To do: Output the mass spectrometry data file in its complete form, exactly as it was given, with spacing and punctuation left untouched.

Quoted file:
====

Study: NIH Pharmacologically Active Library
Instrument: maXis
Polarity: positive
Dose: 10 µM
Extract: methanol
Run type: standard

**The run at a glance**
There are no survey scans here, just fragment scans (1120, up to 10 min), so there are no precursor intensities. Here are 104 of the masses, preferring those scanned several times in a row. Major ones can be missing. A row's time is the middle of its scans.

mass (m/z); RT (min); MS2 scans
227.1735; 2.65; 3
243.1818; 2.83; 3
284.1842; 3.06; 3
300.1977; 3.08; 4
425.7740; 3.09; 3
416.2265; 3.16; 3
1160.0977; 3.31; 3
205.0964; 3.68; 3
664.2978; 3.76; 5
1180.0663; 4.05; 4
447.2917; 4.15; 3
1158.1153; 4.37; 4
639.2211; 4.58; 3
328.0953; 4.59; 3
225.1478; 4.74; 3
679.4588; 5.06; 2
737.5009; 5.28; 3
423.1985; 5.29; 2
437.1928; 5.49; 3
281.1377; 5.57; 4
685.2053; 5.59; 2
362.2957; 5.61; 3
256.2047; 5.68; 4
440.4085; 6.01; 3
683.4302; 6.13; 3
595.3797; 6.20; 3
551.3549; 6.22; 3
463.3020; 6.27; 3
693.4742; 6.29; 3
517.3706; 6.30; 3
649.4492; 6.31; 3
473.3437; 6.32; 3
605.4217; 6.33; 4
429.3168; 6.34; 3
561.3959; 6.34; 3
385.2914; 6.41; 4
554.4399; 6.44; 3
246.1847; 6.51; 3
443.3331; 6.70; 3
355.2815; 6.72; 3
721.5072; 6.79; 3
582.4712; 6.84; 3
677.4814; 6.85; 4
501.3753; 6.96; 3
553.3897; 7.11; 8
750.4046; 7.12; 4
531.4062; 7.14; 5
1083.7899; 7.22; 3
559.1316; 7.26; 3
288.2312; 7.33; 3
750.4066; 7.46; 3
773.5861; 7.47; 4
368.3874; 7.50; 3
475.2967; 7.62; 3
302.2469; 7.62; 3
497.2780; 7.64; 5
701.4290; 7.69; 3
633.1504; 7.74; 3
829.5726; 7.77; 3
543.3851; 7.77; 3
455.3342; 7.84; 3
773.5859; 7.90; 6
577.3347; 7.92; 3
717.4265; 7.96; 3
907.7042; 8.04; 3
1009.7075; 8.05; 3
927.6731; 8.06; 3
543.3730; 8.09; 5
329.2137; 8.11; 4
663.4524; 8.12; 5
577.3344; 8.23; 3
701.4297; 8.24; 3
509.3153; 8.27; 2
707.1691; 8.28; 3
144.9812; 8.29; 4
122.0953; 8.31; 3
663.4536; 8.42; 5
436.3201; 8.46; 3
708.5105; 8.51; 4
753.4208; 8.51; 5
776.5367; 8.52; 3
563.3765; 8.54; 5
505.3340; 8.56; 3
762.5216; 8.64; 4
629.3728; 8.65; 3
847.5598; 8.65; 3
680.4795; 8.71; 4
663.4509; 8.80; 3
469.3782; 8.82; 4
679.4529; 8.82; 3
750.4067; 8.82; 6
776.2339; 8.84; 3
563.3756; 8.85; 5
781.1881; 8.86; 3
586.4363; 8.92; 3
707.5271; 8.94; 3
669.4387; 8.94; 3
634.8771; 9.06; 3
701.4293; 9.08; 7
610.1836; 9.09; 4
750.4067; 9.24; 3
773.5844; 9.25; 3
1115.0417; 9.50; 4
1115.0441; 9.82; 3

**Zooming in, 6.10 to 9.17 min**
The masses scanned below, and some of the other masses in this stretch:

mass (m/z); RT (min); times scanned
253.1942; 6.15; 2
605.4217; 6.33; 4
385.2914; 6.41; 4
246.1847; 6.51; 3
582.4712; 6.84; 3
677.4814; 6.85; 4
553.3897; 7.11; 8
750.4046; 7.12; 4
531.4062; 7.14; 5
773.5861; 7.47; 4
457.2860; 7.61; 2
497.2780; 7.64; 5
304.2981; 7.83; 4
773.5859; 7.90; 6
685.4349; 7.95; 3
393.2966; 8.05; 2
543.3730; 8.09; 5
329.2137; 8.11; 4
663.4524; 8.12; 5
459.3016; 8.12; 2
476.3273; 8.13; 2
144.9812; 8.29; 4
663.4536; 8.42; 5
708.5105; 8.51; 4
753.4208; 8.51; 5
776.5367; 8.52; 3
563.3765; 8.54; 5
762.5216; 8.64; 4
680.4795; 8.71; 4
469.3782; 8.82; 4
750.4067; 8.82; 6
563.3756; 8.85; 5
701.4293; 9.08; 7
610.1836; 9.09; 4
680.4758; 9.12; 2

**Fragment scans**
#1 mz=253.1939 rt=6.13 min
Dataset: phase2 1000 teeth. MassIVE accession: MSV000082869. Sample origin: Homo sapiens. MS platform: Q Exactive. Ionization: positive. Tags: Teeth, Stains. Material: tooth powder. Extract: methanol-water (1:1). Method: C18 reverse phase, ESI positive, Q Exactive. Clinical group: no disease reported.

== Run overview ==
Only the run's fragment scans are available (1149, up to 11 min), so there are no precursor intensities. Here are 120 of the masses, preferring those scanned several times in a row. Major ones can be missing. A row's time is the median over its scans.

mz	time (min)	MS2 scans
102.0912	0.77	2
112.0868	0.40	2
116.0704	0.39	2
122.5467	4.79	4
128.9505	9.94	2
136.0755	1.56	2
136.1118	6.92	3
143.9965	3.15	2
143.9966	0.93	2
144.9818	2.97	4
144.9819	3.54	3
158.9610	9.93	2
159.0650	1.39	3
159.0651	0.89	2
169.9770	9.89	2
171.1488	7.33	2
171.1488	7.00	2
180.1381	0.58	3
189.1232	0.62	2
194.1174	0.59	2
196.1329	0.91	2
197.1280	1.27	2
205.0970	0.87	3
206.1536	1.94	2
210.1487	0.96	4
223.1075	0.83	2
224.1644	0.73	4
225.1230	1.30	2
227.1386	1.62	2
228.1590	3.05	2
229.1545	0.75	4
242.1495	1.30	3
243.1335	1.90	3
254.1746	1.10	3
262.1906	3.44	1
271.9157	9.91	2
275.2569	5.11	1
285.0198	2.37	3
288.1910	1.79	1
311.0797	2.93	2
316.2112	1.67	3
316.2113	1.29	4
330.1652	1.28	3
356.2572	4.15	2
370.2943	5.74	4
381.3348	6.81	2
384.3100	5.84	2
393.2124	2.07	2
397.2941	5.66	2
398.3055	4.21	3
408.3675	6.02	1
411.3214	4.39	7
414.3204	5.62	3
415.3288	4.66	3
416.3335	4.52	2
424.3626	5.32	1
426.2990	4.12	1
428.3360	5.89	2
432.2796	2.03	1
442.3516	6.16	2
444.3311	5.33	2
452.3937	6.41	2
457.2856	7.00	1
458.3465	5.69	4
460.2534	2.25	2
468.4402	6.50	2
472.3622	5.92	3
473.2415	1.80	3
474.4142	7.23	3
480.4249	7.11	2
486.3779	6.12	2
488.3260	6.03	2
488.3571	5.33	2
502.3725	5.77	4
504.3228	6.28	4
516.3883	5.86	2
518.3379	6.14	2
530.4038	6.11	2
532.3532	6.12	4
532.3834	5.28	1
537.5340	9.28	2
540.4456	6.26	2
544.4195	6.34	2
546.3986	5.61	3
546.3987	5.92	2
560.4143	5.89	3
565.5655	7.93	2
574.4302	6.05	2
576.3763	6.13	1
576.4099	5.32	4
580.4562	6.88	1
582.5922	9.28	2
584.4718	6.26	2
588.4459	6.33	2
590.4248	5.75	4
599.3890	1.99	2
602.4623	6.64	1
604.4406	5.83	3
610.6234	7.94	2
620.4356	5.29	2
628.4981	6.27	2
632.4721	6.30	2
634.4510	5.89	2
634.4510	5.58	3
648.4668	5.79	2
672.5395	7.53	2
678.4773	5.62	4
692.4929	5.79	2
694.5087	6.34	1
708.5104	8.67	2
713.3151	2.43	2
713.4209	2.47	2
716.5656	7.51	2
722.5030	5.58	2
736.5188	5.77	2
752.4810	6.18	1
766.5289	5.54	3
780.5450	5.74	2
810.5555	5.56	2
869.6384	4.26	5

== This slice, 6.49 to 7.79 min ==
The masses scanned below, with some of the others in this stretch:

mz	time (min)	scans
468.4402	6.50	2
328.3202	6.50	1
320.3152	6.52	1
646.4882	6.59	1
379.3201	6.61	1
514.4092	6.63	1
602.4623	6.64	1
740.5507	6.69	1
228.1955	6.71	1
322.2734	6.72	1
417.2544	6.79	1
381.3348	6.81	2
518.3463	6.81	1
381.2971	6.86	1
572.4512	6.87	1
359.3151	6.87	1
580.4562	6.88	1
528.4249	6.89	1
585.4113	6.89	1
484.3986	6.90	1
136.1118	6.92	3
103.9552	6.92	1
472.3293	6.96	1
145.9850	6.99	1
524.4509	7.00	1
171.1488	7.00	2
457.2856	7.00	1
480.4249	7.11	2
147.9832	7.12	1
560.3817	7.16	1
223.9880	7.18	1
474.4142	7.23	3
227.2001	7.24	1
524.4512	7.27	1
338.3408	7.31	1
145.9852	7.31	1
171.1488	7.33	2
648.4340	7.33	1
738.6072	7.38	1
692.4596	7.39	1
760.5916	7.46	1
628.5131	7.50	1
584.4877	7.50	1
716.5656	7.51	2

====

Study: NIH Pharmacologically Active Library
Instrument: maXis
Polarity: positive
Dose: 10 µM
Extract: methanol
Run type: standard

**The run at a glance**
There are no survey scans here, just fragment scans (1120, up to 10 min), so there are no precursor intensities. Here are 104 of the masses, preferring those scanned several times in a row. Major ones can be missing. A row's time is the middle of its scans.

mass (m/z); RT (min); MS2 scans
227.1735; 2.65; 3
243.1818; 2.83; 3
284.1842; 3.06; 3
300.1977; 3.08; 4
425.7740; 3.09; 3
416.2265; 3.16; 3
1160.0977; 3.31; 3
205.0964; 3.68; 3
664.2978; 3.76; 5
1180.0663; 4.05; 4
447.2917; 4.15; 3
1158.1153; 4.37; 4
639.2211; 4.58; 3
328.0953; 4.59; 3
225.1478; 4.74; 3
679.4588; 5.06; 2
737.5009; 5.28; 3
423.1985; 5.29; 2
437.1928; 5.49; 3
281.1377; 5.57; 4
685.2053; 5.59; 2
362.2957; 5.61; 3
256.2047; 5.68; 4
440.4085; 6.01; 3
683.4302; 6.13; 3
595.3797; 6.20; 3
551.3549; 6.22; 3
463.3020; 6.27; 3
693.4742; 6.29; 3
517.3706; 6.30; 3
649.4492; 6.31; 3
473.3437; 6.32; 3
605.4217; 6.33; 4
429.3168; 6.34; 3
561.3959; 6.34; 3
385.2914; 6.41; 4
554.4399; 6.44; 3
246.1847; 6.51; 3
443.3331; 6.70; 3
355.2815; 6.72; 3
721.5072; 6.79; 3
582.4712; 6.84; 3
677.4814; 6.85; 4
501.3753; 6.96; 3
553.3897; 7.11; 8
750.4046; 7.12; 4
531.4062; 7.14; 5
1083.7899; 7.22; 3
559.1316; 7.26; 3
288.2312; 7.33; 3
750.4066; 7.46; 3
773.5861; 7.47; 4
368.3874; 7.50; 3
475.2967; 7.62; 3
302.2469; 7.62; 3
497.2780; 7.64; 5
701.4290; 7.69; 3
633.1504; 7.74; 3
829.5726; 7.77; 3
543.3851; 7.77; 3
455.3342; 7.84; 3
773.5859; 7.90; 6
577.3347; 7.92; 3
717.4265; 7.96; 3
907.7042; 8.04; 3
1009.7075; 8.05; 3
927.6731; 8.06; 3
543.3730; 8.09; 5
329.2137; 8.11; 4
663.4524; 8.12; 5
577.3344; 8.23; 3
701.4297; 8.24; 3
509.3153; 8.27; 2
707.1691; 8.28; 3
144.9812; 8.29; 4
122.0953; 8.31; 3
663.4536; 8.42; 5
436.3201; 8.46; 3
708.5105; 8.51; 4
753.4208; 8.51; 5
776.5367; 8.52; 3
563.3765; 8.54; 5
505.3340; 8.56; 3
762.5216; 8.64; 4
629.3728; 8.65; 3
847.5598; 8.65; 3
680.4795; 8.71; 4
663.4509; 8.80; 3
469.3782; 8.82; 4
679.4529; 8.82; 3
750.4067; 8.82; 6
776.2339; 8.84; 3
563.3756; 8.85; 5
781.1881; 8.86; 3
586.4363; 8.92; 3
707.5271; 8.94; 3
669.4387; 8.94; 3
634.8771; 9.06; 3
701.4293; 9.08; 7
610.1836; 9.09; 4
750.4067; 9.24; 3
773.5844; 9.25; 3
1115.0417; 9.50; 4
1115.0441; 9.82; 3

**Zooming in, 6.10 to 9.17 min**
The masses scanned below, and some of the other masses in this stretch:

mass (m/z); RT (min); times scanned
253.1942; 6.15; 2
605.4217; 6.33; 4
385.2914; 6.41; 4
246.1847; 6.51; 3
582.4712; 6.84; 3
677.4814; 6.85; 4
553.3897; 7.11; 8
750.4046; 7.12; 4
531.4062; 7.14; 5
773.5861; 7.47; 4
457.2860; 7.61; 2
497.2780; 7.64; 5
304.2981; 7.83; 4
773.5859; 7.90; 6
685.4349; 7.95; 3
393.2966; 8.05; 2
543.3730; 8.09; 5
329.2137; 8.11; 4
663.4524; 8.12; 5
459.3016; 8.12; 2
476.3273; 8.13; 2
144.9812; 8.29; 4
663.4536; 8.42; 5
708.5105; 8.51; 4
753.4208; 8.51; 5
776.5367; 8.52; 3
563.3765; 8.54; 5
762.5216; 8.64; 4
680.4795; 8.71; 4
469.3782; 8.82; 4
750.4067; 8.82; 6
563.3756; 8.85; 5
701.4293; 9.08; 7
610.1836; 9.09; 4
680.4758; 9.12; 2

**Fragment scans**
#1 mz=253.1939 rt=6.13 min
Dataset: phase2 1000 teeth. MassIVE accession: MSV000082869. Sample origin: Homo sapiens. MS platform: Q Exactive. Ionization: positive. Tags: Teeth, Stains. Material: tooth powder. Extract: methanol-water (1:1). Method: C18 reverse phase, ESI positive, Q Exactive. Clinical group: no disease reported.

== Run overview ==
Only the run's fragment scans are available (1149, up to 11 min), so there are no precursor intensities. Here are 120 of the masses, preferring those scanned several times in a row. Major ones can be missing. A row's time is the median over its scans.

mz	time (min)	MS2 scans
102.0912	0.77	2
112.0868	0.40	2
116.0704	0.39	2
122.5467	4.79	4
128.9505	9.94	2
136.0755	1.56	2
136.1118	6.92	3
143.9965	3.15	2
143.9966	0.93	2
144.9818	2.97	4
144.9819	3.54	3
158.9610	9.93	2
159.0650	1.39	3
159.0651	0.89	2
169.9770	9.89	2
171.1488	7.33	2
171.1488	7.00	2
180.1381	0.58	3
189.1232	0.62	2
194.1174	0.59	2
196.1329	0.91	2
197.1280	1.27	2
205.0970	0.87	3
206.1536	1.94	2
210.1487	0.96	4
223.1075	0.83	2
224.1644	0.73	4
225.1230	1.30	2
227.1386	1.62	2
228.1590	3.05	2
229.1545	0.75	4
242.1495	1.30	3
243.1335	1.90	3
254.1746	1.10	3
262.1906	3.44	1
271.9157	9.91	2
275.2569	5.11	1
285.0198	2.37	3
288.1910	1.79	1
311.0797	2.93	2
316.2112	1.67	3
316.2113	1.29	4
330.1652	1.28	3
356.2572	4.15	2
370.2943	5.74	4
381.3348	6.81	2
384.3100	5.84	2
393.2124	2.07	2
397.2941	5.66	2
398.3055	4.21	3
408.3675	6.02	1
411.3214	4.39	7
414.3204	5.62	3
415.3288	4.66	3
416.3335	4.52	2
424.3626	5.32	1
426.2990	4.12	1
428.3360	5.89	2
432.2796	2.03	1
442.3516	6.16	2
444.3311	5.33	2
452.3937	6.41	2
457.2856	7.00	1
458.3465	5.69	4
460.2534	2.25	2
468.4402	6.50	2
472.3622	5.92	3
473.2415	1.80	3
474.4142	7.23	3
480.4249	7.11	2
486.3779	6.12	2
488.3260	6.03	2
488.3571	5.33	2
502.3725	5.77	4
504.3228	6.28	4
516.3883	5.86	2
518.3379	6.14	2
530.4038	6.11	2
532.3532	6.12	4
532.3834	5.28	1
537.5340	9.28	2
540.4456	6.26	2
544.4195	6.34	2
546.3986	5.61	3
546.3987	5.92	2
560.4143	5.89	3
565.5655	7.93	2
574.4302	6.05	2
576.3763	6.13	1
576.4099	5.32	4
580.4562	6.88	1
582.5922	9.28	2
584.4718	6.26	2
588.4459	6.33	2
590.4248	5.75	4
599.3890	1.99	2
602.4623	6.64	1
604.4406	5.83	3
610.6234	7.94	2
620.4356	5.29	2
628.4981	6.27	2
632.4721	6.30	2
634.4510	5.89	2
634.4510	5.58	3
648.4668	5.79	2
672.5395	7.53	2
678.4773	5.62	4
692.4929	5.79	2
694.5087	6.34	1
708.5104	8.67	2
713.3151	2.43	2
713.4209	2.47	2
716.5656	7.51	2
722.5030	5.58	2
736.5188	5.77	2
752.4810	6.18	1
766.5289	5.54	3
780.5450	5.74	2
810.5555	5.56	2
869.6384	4.26	5

== This slice, 6.49 to 7.79 min ==
The masses scanned below, with some of the others in this stretch:

mz	time (min)	scans
468.4402	6.50	2
328.3202	6.50	1
320.3152	6.52	1
646.4882	6.59	1
379.3201	6.61	1
514.4092	6.63	1
602.4623	6.64	1
740.5507	6.69	1
228.1955	6.71	1
322.2734	6.72	1
417.2544	6.79	1
381.3348	6.81	2
518.3463	6.81	1
381.2971	6.86	1
572.4512	6.87	1
359.3151	6.87	1
580.4562	6.88	1
528.4249	6.89	1
585.4113	6.89	1
484.3986	6.90	1
136.1118	6.92	3
103.9552	6.92	1
472.3293	6.96	1
145.9850	6.99	1
524.4509	7.00	1
171.1488	7.00	2
457.2856	7.00	1
480.4249	7.11	2
147.9832	7.12	1
560.3817	7.16	1
223.9880	7.18	1
474.4142	7.23	3
227.2001	7.24	1
524.4512	7.27	1
338.3408	7.31	1
145.9852	7.31	1
171.1488	7.33	2
648.4340	7.33	1
738.6072	7.38	1
692.4596	7.39	1
760.5916	7.46	1
628.5131	7.50	1
584.4877	7.50	1
716.5656	7.51	2